Albert Reuss in Mousehole: The Artist as Refugee
- The first biography of this self-taught artist.
- Gives an account of the life and work of the Viennese-Jewish artist set against the background of world historic events.
- Tells the story of an artist’s struggle to develop his art and to survive.
Albert Reuss (1889-1975) was a painter in oil whose work defies categorisation, but bears some elements of Impressionism and surrealism.
Born in Vienna, he emigrated from Austria to England in 1938 following Hitler’s annexation of Austria. In the process, Reuss lost many members of his family, as well as all his possessions, and the reputation he had built up as an artist in Vienna prior to his departure. He continued to work as an artist in this country, but his style changed drastically, reflecting the trauma that he had suffered.
Reuss’s first one-man shows were in 1926 and 1931 at the Wurthle Gallery in Vienna. His work was included in the Chicago Exhibition in 1932/3. After his move to England, he held several exhibitions in municipal galleries in Cornwall, Cheltenham and Birmingham, followed by many more in the North of England. In 1948, he and his wife Rosa moved to Mousehole, Cornwall, and from 1953 he held regular one-man shows at the O’Hana Gallery, London. Several provincial galleries hold his work, most notably Newlyn Art Gallery in Cornwall, as do the British Museum, the Albertina Museum and the Belvedere Gallery, both in Vienna, as well as the Tel Aviv Museum of Art in Israel.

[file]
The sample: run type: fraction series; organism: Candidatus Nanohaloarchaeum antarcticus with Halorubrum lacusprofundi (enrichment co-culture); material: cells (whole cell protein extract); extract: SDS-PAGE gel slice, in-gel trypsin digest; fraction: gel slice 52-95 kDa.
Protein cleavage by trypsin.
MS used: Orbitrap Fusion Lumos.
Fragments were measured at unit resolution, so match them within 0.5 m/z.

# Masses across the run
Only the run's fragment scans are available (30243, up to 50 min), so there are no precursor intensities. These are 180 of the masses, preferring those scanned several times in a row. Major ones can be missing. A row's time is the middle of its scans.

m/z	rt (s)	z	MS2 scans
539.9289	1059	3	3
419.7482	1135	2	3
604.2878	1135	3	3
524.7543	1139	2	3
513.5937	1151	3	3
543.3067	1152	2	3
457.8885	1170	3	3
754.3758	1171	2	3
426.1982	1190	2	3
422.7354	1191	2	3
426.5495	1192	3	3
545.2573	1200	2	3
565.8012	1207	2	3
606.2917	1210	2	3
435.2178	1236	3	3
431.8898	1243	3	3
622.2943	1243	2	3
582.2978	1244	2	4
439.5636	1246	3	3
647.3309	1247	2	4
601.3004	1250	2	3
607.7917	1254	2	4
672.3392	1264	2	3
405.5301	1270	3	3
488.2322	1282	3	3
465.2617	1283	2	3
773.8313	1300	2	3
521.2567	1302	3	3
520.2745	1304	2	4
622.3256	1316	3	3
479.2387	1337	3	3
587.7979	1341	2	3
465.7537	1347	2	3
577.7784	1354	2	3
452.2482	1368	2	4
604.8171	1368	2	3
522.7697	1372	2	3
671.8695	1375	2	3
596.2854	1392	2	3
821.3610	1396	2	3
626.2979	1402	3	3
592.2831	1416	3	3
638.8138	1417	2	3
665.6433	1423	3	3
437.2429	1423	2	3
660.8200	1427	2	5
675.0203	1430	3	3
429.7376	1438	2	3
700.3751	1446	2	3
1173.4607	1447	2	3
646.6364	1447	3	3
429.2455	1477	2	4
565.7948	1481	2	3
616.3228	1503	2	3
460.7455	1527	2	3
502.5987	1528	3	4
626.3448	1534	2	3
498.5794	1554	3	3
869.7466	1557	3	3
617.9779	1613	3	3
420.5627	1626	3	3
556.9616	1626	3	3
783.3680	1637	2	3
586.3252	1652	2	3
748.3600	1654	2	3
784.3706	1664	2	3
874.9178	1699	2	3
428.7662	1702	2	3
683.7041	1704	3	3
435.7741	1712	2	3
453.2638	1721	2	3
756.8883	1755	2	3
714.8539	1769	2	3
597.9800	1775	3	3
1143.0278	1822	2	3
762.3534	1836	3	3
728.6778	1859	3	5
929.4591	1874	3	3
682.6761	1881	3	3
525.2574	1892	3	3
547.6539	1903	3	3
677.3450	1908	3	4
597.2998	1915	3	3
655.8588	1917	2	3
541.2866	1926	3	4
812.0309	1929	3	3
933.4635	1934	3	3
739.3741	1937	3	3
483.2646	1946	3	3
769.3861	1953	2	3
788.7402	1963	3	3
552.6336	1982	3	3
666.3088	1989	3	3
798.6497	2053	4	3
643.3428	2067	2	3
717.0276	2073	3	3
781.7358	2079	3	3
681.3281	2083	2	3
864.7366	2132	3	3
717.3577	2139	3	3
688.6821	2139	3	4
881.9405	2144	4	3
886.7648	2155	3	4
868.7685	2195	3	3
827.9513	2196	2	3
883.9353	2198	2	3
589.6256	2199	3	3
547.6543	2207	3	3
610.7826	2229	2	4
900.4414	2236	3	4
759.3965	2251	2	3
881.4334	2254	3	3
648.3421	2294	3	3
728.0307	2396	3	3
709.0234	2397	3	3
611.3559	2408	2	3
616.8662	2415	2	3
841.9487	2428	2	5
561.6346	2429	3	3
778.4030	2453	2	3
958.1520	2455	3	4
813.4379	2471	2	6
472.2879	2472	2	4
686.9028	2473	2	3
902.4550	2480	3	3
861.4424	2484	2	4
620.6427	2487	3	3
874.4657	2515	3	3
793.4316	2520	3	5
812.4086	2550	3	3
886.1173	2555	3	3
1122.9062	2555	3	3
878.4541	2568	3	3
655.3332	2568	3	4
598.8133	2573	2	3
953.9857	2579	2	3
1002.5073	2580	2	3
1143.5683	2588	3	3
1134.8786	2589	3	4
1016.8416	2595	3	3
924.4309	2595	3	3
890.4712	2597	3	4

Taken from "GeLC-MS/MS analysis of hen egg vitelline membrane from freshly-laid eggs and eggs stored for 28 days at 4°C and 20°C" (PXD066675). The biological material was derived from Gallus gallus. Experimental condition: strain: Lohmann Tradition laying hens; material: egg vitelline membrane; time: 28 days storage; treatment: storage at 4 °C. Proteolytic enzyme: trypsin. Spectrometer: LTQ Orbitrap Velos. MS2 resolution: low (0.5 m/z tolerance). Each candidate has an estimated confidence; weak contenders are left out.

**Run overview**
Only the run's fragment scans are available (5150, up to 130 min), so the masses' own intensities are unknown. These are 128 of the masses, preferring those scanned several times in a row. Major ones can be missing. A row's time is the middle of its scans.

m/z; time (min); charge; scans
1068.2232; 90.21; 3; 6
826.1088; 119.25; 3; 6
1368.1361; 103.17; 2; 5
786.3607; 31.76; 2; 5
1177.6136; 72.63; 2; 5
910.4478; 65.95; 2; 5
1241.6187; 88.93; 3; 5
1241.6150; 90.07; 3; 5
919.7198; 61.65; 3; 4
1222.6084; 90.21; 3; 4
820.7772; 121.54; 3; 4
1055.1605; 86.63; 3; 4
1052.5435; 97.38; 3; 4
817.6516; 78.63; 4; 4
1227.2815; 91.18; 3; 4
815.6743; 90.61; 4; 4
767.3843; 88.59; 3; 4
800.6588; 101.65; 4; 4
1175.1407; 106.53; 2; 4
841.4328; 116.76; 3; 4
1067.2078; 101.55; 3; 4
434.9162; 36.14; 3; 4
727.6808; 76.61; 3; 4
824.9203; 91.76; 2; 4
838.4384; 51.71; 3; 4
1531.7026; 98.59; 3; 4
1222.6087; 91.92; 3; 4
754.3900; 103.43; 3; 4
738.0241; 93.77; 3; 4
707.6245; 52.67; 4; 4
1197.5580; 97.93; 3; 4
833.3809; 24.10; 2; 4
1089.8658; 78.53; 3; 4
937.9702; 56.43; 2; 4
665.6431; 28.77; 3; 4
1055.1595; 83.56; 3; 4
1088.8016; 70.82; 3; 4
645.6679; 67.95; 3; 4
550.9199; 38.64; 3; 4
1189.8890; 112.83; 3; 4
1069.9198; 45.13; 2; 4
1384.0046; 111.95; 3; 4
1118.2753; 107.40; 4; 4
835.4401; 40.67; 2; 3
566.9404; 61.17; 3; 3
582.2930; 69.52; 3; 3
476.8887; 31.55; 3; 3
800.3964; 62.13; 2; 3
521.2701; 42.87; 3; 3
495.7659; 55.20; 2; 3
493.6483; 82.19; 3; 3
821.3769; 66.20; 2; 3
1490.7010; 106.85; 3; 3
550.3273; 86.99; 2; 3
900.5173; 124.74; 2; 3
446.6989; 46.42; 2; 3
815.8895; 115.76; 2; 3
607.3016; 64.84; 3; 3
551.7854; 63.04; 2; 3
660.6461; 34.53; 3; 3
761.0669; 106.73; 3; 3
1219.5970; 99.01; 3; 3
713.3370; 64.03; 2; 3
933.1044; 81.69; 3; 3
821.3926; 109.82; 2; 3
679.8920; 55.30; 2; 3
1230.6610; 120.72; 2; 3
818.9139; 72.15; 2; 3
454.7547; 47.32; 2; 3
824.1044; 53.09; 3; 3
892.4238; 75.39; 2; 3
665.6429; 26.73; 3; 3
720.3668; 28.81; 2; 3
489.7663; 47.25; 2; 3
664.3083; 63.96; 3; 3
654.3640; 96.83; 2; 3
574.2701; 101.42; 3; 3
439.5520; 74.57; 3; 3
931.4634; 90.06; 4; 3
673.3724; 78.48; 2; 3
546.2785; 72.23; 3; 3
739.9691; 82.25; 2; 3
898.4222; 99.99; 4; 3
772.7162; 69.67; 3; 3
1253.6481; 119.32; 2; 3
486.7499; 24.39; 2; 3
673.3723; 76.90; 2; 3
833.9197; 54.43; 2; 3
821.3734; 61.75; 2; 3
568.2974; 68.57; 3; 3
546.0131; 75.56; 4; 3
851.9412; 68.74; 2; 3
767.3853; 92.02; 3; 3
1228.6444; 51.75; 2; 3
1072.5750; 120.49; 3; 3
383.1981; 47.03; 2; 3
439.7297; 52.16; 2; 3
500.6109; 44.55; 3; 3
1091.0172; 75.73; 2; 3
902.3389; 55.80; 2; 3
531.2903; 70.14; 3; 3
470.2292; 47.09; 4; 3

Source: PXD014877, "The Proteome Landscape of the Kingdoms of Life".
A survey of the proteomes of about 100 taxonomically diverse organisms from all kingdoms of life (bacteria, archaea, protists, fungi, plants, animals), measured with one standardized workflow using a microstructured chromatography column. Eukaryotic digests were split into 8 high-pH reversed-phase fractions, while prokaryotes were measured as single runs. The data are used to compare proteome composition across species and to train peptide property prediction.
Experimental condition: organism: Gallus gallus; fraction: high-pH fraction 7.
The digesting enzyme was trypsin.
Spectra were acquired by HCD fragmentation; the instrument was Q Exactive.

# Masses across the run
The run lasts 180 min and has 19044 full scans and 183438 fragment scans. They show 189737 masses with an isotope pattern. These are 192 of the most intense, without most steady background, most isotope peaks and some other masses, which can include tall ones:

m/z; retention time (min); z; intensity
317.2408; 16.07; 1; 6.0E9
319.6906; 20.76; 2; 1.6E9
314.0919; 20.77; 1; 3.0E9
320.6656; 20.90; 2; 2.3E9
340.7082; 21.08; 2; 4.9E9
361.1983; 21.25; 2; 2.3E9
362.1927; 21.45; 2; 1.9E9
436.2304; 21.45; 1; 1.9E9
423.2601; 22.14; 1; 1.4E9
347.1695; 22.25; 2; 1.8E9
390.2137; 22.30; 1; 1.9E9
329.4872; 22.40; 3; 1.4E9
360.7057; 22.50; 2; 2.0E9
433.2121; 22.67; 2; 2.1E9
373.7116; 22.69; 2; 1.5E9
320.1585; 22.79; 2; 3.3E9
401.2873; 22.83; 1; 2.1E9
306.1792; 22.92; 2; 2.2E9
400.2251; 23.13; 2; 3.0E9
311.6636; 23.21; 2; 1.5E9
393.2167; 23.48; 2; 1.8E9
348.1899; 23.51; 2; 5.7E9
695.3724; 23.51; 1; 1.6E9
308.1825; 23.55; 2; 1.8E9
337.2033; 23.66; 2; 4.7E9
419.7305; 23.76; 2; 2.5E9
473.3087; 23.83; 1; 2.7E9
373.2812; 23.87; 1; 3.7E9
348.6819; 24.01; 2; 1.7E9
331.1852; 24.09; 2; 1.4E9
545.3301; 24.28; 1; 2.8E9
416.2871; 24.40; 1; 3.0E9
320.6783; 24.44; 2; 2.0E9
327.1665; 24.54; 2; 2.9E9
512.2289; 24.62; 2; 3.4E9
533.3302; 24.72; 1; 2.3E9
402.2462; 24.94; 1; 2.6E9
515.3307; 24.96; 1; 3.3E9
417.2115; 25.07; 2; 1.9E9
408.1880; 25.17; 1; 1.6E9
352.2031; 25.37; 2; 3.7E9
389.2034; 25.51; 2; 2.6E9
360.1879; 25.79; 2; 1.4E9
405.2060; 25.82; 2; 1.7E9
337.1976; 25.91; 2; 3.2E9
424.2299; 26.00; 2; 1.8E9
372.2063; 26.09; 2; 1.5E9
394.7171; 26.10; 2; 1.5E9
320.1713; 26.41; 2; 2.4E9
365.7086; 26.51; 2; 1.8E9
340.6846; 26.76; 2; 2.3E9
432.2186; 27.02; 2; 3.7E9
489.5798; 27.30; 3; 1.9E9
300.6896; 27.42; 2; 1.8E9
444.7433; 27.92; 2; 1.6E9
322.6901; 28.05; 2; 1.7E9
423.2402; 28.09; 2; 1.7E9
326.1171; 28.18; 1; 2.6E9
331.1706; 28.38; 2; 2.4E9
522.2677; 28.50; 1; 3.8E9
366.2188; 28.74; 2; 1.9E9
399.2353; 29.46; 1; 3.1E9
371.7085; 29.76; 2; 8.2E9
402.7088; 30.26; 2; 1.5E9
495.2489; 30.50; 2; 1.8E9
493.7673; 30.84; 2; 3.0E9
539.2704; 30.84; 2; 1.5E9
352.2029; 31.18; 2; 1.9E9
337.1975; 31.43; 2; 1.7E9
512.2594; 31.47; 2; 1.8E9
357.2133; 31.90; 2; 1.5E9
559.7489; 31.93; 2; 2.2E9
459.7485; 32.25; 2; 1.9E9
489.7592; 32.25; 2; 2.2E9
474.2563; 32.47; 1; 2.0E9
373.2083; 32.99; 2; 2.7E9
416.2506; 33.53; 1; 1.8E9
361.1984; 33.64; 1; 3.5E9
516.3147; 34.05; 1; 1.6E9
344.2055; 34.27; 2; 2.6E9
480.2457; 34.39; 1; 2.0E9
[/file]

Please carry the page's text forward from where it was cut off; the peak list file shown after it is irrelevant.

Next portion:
In researching the life of this intriguing man, Susan Soyinka interviewed many people who knew him, and also retrieved from Vienna a huge archive on Reuss, which includes much of his lifetime’s correspondence.